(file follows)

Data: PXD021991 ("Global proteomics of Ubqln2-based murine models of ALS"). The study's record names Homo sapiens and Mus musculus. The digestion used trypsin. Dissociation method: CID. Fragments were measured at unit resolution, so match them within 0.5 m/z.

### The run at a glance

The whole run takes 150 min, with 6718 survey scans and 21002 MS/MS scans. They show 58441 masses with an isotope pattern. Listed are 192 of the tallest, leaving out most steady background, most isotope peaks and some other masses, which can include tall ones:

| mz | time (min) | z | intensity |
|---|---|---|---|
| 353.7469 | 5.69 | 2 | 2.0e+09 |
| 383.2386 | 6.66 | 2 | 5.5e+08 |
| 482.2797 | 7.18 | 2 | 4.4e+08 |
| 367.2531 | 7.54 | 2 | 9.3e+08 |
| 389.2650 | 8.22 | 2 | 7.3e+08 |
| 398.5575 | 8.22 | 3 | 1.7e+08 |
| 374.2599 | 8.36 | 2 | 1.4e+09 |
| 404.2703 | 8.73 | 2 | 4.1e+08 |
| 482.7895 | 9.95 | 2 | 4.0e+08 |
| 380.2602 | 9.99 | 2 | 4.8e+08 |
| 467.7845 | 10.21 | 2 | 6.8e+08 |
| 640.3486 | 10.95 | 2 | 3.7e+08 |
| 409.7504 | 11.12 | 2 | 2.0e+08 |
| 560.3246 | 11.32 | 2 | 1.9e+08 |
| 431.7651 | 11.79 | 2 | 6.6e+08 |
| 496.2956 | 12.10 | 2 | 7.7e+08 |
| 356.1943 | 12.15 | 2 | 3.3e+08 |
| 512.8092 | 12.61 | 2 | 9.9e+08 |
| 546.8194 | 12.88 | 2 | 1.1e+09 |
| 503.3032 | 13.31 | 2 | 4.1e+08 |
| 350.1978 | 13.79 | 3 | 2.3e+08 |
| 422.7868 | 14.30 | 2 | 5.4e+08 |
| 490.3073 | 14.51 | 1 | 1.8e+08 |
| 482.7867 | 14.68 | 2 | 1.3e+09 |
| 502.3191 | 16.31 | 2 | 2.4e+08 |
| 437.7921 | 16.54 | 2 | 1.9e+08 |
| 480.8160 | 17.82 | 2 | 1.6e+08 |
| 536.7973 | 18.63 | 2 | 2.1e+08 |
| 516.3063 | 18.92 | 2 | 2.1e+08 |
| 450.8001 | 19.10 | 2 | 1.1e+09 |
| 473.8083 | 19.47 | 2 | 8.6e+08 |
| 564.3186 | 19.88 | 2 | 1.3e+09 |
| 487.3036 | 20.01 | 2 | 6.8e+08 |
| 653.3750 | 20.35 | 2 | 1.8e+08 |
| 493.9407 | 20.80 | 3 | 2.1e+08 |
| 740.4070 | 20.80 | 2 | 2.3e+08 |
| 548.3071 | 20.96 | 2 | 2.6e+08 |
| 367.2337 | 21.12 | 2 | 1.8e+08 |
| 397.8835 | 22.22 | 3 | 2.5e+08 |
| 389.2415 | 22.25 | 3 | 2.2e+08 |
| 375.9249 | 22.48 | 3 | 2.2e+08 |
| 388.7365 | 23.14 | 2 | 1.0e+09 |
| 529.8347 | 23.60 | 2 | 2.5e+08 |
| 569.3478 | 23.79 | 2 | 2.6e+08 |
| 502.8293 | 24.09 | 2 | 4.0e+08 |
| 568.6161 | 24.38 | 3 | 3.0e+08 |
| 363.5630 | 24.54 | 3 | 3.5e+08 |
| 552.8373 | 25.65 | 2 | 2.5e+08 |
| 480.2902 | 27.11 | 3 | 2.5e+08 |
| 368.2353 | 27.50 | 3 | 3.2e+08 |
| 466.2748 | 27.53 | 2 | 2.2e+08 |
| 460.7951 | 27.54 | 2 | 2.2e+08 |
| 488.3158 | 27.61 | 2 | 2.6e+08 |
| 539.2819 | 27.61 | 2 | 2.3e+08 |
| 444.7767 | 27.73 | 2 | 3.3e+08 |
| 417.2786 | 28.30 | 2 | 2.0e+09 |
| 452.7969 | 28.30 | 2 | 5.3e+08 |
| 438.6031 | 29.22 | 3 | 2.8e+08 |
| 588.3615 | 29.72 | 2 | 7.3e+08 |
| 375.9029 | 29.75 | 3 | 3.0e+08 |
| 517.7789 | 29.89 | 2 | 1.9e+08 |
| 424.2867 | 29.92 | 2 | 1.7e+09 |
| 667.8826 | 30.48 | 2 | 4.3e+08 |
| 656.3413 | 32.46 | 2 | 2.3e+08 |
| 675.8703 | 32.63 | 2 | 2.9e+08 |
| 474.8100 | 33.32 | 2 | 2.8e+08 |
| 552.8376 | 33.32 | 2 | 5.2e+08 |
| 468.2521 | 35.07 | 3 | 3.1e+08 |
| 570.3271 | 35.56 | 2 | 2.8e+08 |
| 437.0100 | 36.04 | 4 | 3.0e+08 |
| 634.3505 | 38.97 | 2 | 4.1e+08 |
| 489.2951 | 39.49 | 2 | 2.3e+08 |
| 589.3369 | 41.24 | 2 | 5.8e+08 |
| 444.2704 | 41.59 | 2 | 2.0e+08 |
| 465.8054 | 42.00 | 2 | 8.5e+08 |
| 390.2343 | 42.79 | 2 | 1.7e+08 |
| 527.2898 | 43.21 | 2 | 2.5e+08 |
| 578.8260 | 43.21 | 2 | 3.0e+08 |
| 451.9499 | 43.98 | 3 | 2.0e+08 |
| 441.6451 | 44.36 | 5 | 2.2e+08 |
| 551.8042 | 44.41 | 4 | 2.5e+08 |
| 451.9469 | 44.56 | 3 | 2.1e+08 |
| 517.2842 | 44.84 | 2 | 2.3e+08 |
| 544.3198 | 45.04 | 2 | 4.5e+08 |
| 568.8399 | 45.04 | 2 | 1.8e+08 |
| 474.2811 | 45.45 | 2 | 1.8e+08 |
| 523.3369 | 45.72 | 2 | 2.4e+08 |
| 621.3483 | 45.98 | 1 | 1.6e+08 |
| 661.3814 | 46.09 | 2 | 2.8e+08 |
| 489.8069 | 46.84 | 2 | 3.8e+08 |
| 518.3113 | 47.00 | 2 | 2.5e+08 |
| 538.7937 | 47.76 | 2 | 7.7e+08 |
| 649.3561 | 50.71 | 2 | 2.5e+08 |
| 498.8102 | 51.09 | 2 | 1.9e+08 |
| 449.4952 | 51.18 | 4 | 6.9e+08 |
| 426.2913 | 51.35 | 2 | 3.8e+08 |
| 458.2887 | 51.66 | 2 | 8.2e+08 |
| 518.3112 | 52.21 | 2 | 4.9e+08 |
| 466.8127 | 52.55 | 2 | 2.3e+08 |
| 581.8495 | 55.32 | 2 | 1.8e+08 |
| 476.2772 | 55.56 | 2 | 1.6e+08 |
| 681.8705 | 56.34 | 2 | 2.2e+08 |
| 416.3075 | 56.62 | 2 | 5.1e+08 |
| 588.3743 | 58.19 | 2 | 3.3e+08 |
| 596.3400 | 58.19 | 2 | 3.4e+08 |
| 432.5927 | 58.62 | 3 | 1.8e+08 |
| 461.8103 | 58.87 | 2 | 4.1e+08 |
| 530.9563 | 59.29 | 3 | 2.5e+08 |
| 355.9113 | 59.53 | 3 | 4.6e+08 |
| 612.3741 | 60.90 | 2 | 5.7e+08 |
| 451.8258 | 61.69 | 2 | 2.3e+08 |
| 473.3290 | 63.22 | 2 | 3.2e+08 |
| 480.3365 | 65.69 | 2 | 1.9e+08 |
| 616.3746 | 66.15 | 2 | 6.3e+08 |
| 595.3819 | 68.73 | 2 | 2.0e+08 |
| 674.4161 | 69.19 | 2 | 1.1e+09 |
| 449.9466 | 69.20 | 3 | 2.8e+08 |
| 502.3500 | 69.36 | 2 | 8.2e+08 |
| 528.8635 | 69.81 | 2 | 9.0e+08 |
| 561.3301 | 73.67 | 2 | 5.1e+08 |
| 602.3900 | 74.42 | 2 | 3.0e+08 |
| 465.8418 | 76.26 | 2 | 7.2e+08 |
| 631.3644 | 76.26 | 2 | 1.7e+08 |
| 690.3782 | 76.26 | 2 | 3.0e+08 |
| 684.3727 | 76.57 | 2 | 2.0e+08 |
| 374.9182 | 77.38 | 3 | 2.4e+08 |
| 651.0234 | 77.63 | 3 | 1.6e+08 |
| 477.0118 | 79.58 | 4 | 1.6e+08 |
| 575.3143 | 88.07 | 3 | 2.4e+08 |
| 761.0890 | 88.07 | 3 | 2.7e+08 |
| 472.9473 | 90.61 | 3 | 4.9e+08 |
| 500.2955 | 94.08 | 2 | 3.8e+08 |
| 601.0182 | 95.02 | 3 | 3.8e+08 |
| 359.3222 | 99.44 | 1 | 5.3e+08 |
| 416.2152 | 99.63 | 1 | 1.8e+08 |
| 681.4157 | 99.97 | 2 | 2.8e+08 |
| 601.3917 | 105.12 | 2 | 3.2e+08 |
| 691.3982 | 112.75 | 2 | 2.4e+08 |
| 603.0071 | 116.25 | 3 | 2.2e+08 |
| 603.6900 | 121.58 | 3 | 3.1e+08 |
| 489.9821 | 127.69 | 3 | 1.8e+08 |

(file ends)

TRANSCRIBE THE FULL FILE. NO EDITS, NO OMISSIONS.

Data: PXD021991 ("Global proteomics of Ubqln2-based murine models of ALS"). The study's record names Homo sapiens and Mus musculus. The digestion used trypsin. Dissociation method: CID. Fragments were measured at unit resolution, so match them within 0.5 m/z.

### The run at a glance

The whole run takes 150 min, with 6718 survey scans and 21002 MS/MS scans. They show 58441 masses with an isotope pattern. Listed are 192 of the tallest, leaving out most steady background, most isotope peaks and some other masses, which can include tall ones:

| mz | time (min) | z | intensity |
|---|---|---|---|
| 353.7469 | 5.69 | 2 | 2.0e+09 |
| 383.2386 | 6.66 | 2 | 5.5e+08 |
| 482.2797 | 7.18 | 2 | 4.4e+08 |
| 367.2531 | 7.54 | 2 | 9.3e+08 |
| 389.2650 | 8.22 | 2 | 7.3e+08 |
| 398.5575 | 8.22 | 3 | 1.7e+08 |
| 374.2599 | 8.36 | 2 | 1.4e+09 |
| 404.2703 | 8.73 | 2 | 4.1e+08 |
| 482.7895 | 9.95 | 2 | 4.0e+08 |
| 380.2602 | 9.99 | 2 | 4.8e+08 |
| 467.7845 | 10.21 | 2 | 6.8e+08 |
| 640.3486 | 10.95 | 2 | 3.7e+08 |
| 409.7504 | 11.12 | 2 | 2.0e+08 |
| 560.3246 | 11.32 | 2 | 1.9e+08 |
| 431.7651 | 11.79 | 2 | 6.6e+08 |
| 496.2956 | 12.10 | 2 | 7.7e+08 |
| 356.1943 | 12.15 | 2 | 3.3e+08 |
| 512.8092 | 12.61 | 2 | 9.9e+08 |
| 546.8194 | 12.88 | 2 | 1.1e+09 |
| 503.3032 | 13.31 | 2 | 4.1e+08 |
| 350.1978 | 13.79 | 3 | 2.3e+08 |
| 422.7868 | 14.30 | 2 | 5.4e+08 |
| 490.3073 | 14.51 | 1 | 1.8e+08 |
| 482.7867 | 14.68 | 2 | 1.3e+09 |
| 502.3191 | 16.31 | 2 | 2.4e+08 |
| 437.7921 | 16.54 | 2 | 1.9e+08 |
| 480.8160 | 17.82 | 2 | 1.6e+08 |
| 536.7973 | 18.63 | 2 | 2.1e+08 |
| 516.3063 | 18.92 | 2 | 2.1e+08 |
| 450.8001 | 19.10 | 2 | 1.1e+09 |
| 473.8083 | 19.47 | 2 | 8.6e+08 |
| 564.3186 | 19.88 | 2 | 1.3e+09 |
| 487.3036 | 20.01 | 2 | 6.8e+08 |
| 653.3750 | 20.35 | 2 | 1.8e+08 |
| 493.9407 | 20.80 | 3 | 2.1e+08 |
| 740.4070 | 20.80 | 2 | 2.3e+08 |
| 548.3071 | 20.96 | 2 | 2.6e+08 |
| 367.2337 | 21.12 | 2 | 1.8e+08 |
| 397.8835 | 22.22 | 3 | 2.5e+08 |
| 389.2415 | 22.25 | 3 | 2.2e+08 |
| 375.9249 | 22.48 | 3 | 2.2e+08 |
| 388.7365 | 23.14 | 2 | 1.0e+09 |
| 529.8347 | 23.60 | 2 | 2.5e+08 |
| 569.3478 | 23.79 | 2 | 2.6e+08 |
| 502.8293 | 24.09 | 2 | 4.0e+08 |
| 568.6161 | 24.38 | 3 | 3.0e+08 |
| 363.5630 | 24.54 | 3 | 3.5e+08 |
| 552.8373 | 25.65 | 2 | 2.5e+08 |
| 480.2902 | 27.11 | 3 | 2.5e+08 |
| 368.2353 | 27.50 | 3 | 3.2e+08 |
| 466.2748 | 27.53 | 2 | 2.2e+08 |
| 460.7951 | 27.54 | 2 | 2.2e+08 |
| 488.3158 | 27.61 | 2 | 2.6e+08 |
| 539.2819 | 27.61 | 2 | 2.3e+08 |
| 444.7767 | 27.73 | 2 | 3.3e+08 |
| 417.2786 | 28.30 | 2 | 2.0e+09 |
| 452.7969 | 28.30 | 2 | 5.3e+08 |
| 438.6031 | 29.22 | 3 | 2.8e+08 |
| 588.3615 | 29.72 | 2 | 7.3e+08 |
| 375.9029 | 29.75 | 3 | 3.0e+08 |
| 517.7789 | 29.89 | 2 | 1.9e+08 |
| 424.2867 | 29.92 | 2 | 1.7e+09 |
| 667.8826 | 30.48 | 2 | 4.3e+08 |
| 656.3413 | 32.46 | 2 | 2.3e+08 |
| 675.8703 | 32.63 | 2 | 2.9e+08 |
| 474.8100 | 33.32 | 2 | 2.8e+08 |
| 552.8376 | 33.32 | 2 | 5.2e+08 |
| 468.2521 | 35.07 | 3 | 3.1e+08 |
| 570.3271 | 35.56 | 2 | 2.8e+08 |
| 437.0100 | 36.04 | 4 | 3.0e+08 |
| 634.3505 | 38.97 | 2 | 4.1e+08 |
| 489.2951 | 39.49 | 2 | 2.3e+08 |
| 589.3369 | 41.24 | 2 | 5.8e+08 |
| 444.2704 | 41.59 | 2 | 2.0e+08 |
| 465.8054 | 42.00 | 2 | 8.5e+08 |
| 390.2343 | 42.79 | 2 | 1.7e+08 |
| 527.2898 | 43.21 | 2 | 2.5e+08 |
| 578.8260 | 43.21 | 2 | 3.0e+08 |
| 451.9499 | 43.98 | 3 | 2.0e+08 |
| 441.6451 | 44.36 | 5 | 2.2e+08 |
| 551.8042 | 44.41 | 4 | 2.5e+08 |
| 451.9469 | 44.56 | 3 | 2.1e+08 |
| 517.2842 | 44.84 | 2 | 2.3e+08 |
| 544.3198 | 45.04 | 2 | 4.5e+08 |
| 568.8399 | 45.04 | 2 | 1.8e+08 |
| 474.2811 | 45.45 | 2 | 1.8e+08 |
| 523.3369 | 45.72 | 2 | 2.4e+08 |
| 621.3483 | 45.98 | 1 | 1.6e+08 |
| 661.3814 | 46.09 | 2 | 2.8e+08 |
| 489.8069 | 46.84 | 2 | 3.8e+08 |
| 518.3113 | 47.00 | 2 | 2.5e+08 |
| 538.7937 | 47.76 | 2 | 7.7e+08 |
| 649.3561 | 50.71 | 2 | 2.5e+08 |
| 498.8102 | 51.09 | 2 | 1.9e+08 |
| 449.4952 | 51.18 | 4 | 6.9e+08 |
| 426.2913 | 51.35 | 2 | 3.8e+08 |
| 458.2887 | 51.66 | 2 | 8.2e+08 |
| 518.3112 | 52.21 | 2 | 4.9e+08 |
| 466.8127 | 52.55 | 2 | 2.3e+08 |
| 581.8495 | 55.32 | 2 | 1.8e+08 |
| 476.2772 | 55.56 | 2 | 1.6e+08 |
| 681.8705 | 56.34 | 2 | 2.2e+08 |
| 416.3075 | 56.62 | 2 | 5.1e+08 |
| 588.3743 | 58.19 | 2 | 3.3e+08 |
| 596.3400 | 58.19 | 2 | 3.4e+08 |
| 432.5927 | 58.62 | 3 | 1.8e+08 |
| 461.8103 | 58.87 | 2 | 4.1e+08 |
| 530.9563 | 59.29 | 3 | 2.5e+08 |
| 355.9113 | 59.53 | 3 | 4.6e+08 |
| 612.3741 | 60.90 | 2 | 5.7e+08 |
| 451.8258 | 61.69 | 2 | 2.3e+08 |
| 473.3290 | 63.22 | 2 | 3.2e+08 |
| 480.3365 | 65.69 | 2 | 1.9e+08 |
| 616.3746 | 66.15 | 2 | 6.3e+08 |
| 595.3819 | 68.73 | 2 | 2.0e+08 |
| 674.4161 | 69.19 | 2 | 1.1e+09 |
| 449.9466 | 69.20 | 3 | 2.8e+08 |
| 502.3500 | 69.36 | 2 | 8.2e+08 |
| 528.8635 | 69.81 | 2 | 9.0e+08 |
| 561.3301 | 73.67 | 2 | 5.1e+08 |
| 602.3900 | 74.42 | 2 | 3.0e+08 |
| 465.8418 | 76.26 | 2 | 7.2e+08 |
| 631.3644 | 76.26 | 2 | 1.7e+08 |
| 690.3782 | 76.26 | 2 | 3.0e+08 |
| 684.3727 | 76.57 | 2 | 2.0e+08 |
| 374.9182 | 77.38 | 3 | 2.4e+08 |
| 651.0234 | 77.63 | 3 | 1.6e+08 |
| 477.0118 | 79.58 | 4 | 1.6e+08 |
| 575.3143 | 88.07 | 3 | 2.4e+08 |
| 761.0890 | 88.07 | 3 | 2.7e+08 |
| 472.9473 | 90.61 | 3 | 4.9e+08 |
| 500.2955 | 94.08 | 2 | 3.8e+08 |
| 601.0182 | 95.02 | 3 | 3.8e+08 |
| 359.3222 | 99.44 | 1 | 5.3e+08 |
| 416.2152 | 99.63 | 1 | 1.8e+08 |
| 681.4157 | 99.97 | 2 | 2.8e+08 |
| 601.3917 | 105.12 | 2 | 3.2e+08 |
| 691.3982 | 112.75 | 2 | 2.4e+08 |
| 603.0071 | 116.25 | 3 | 2.2e+08 |
| 603.6900 | 121.58 | 3 | 3.1e+08 |
| 489.9821 | 127.69 | 3 | 1.8e+08 |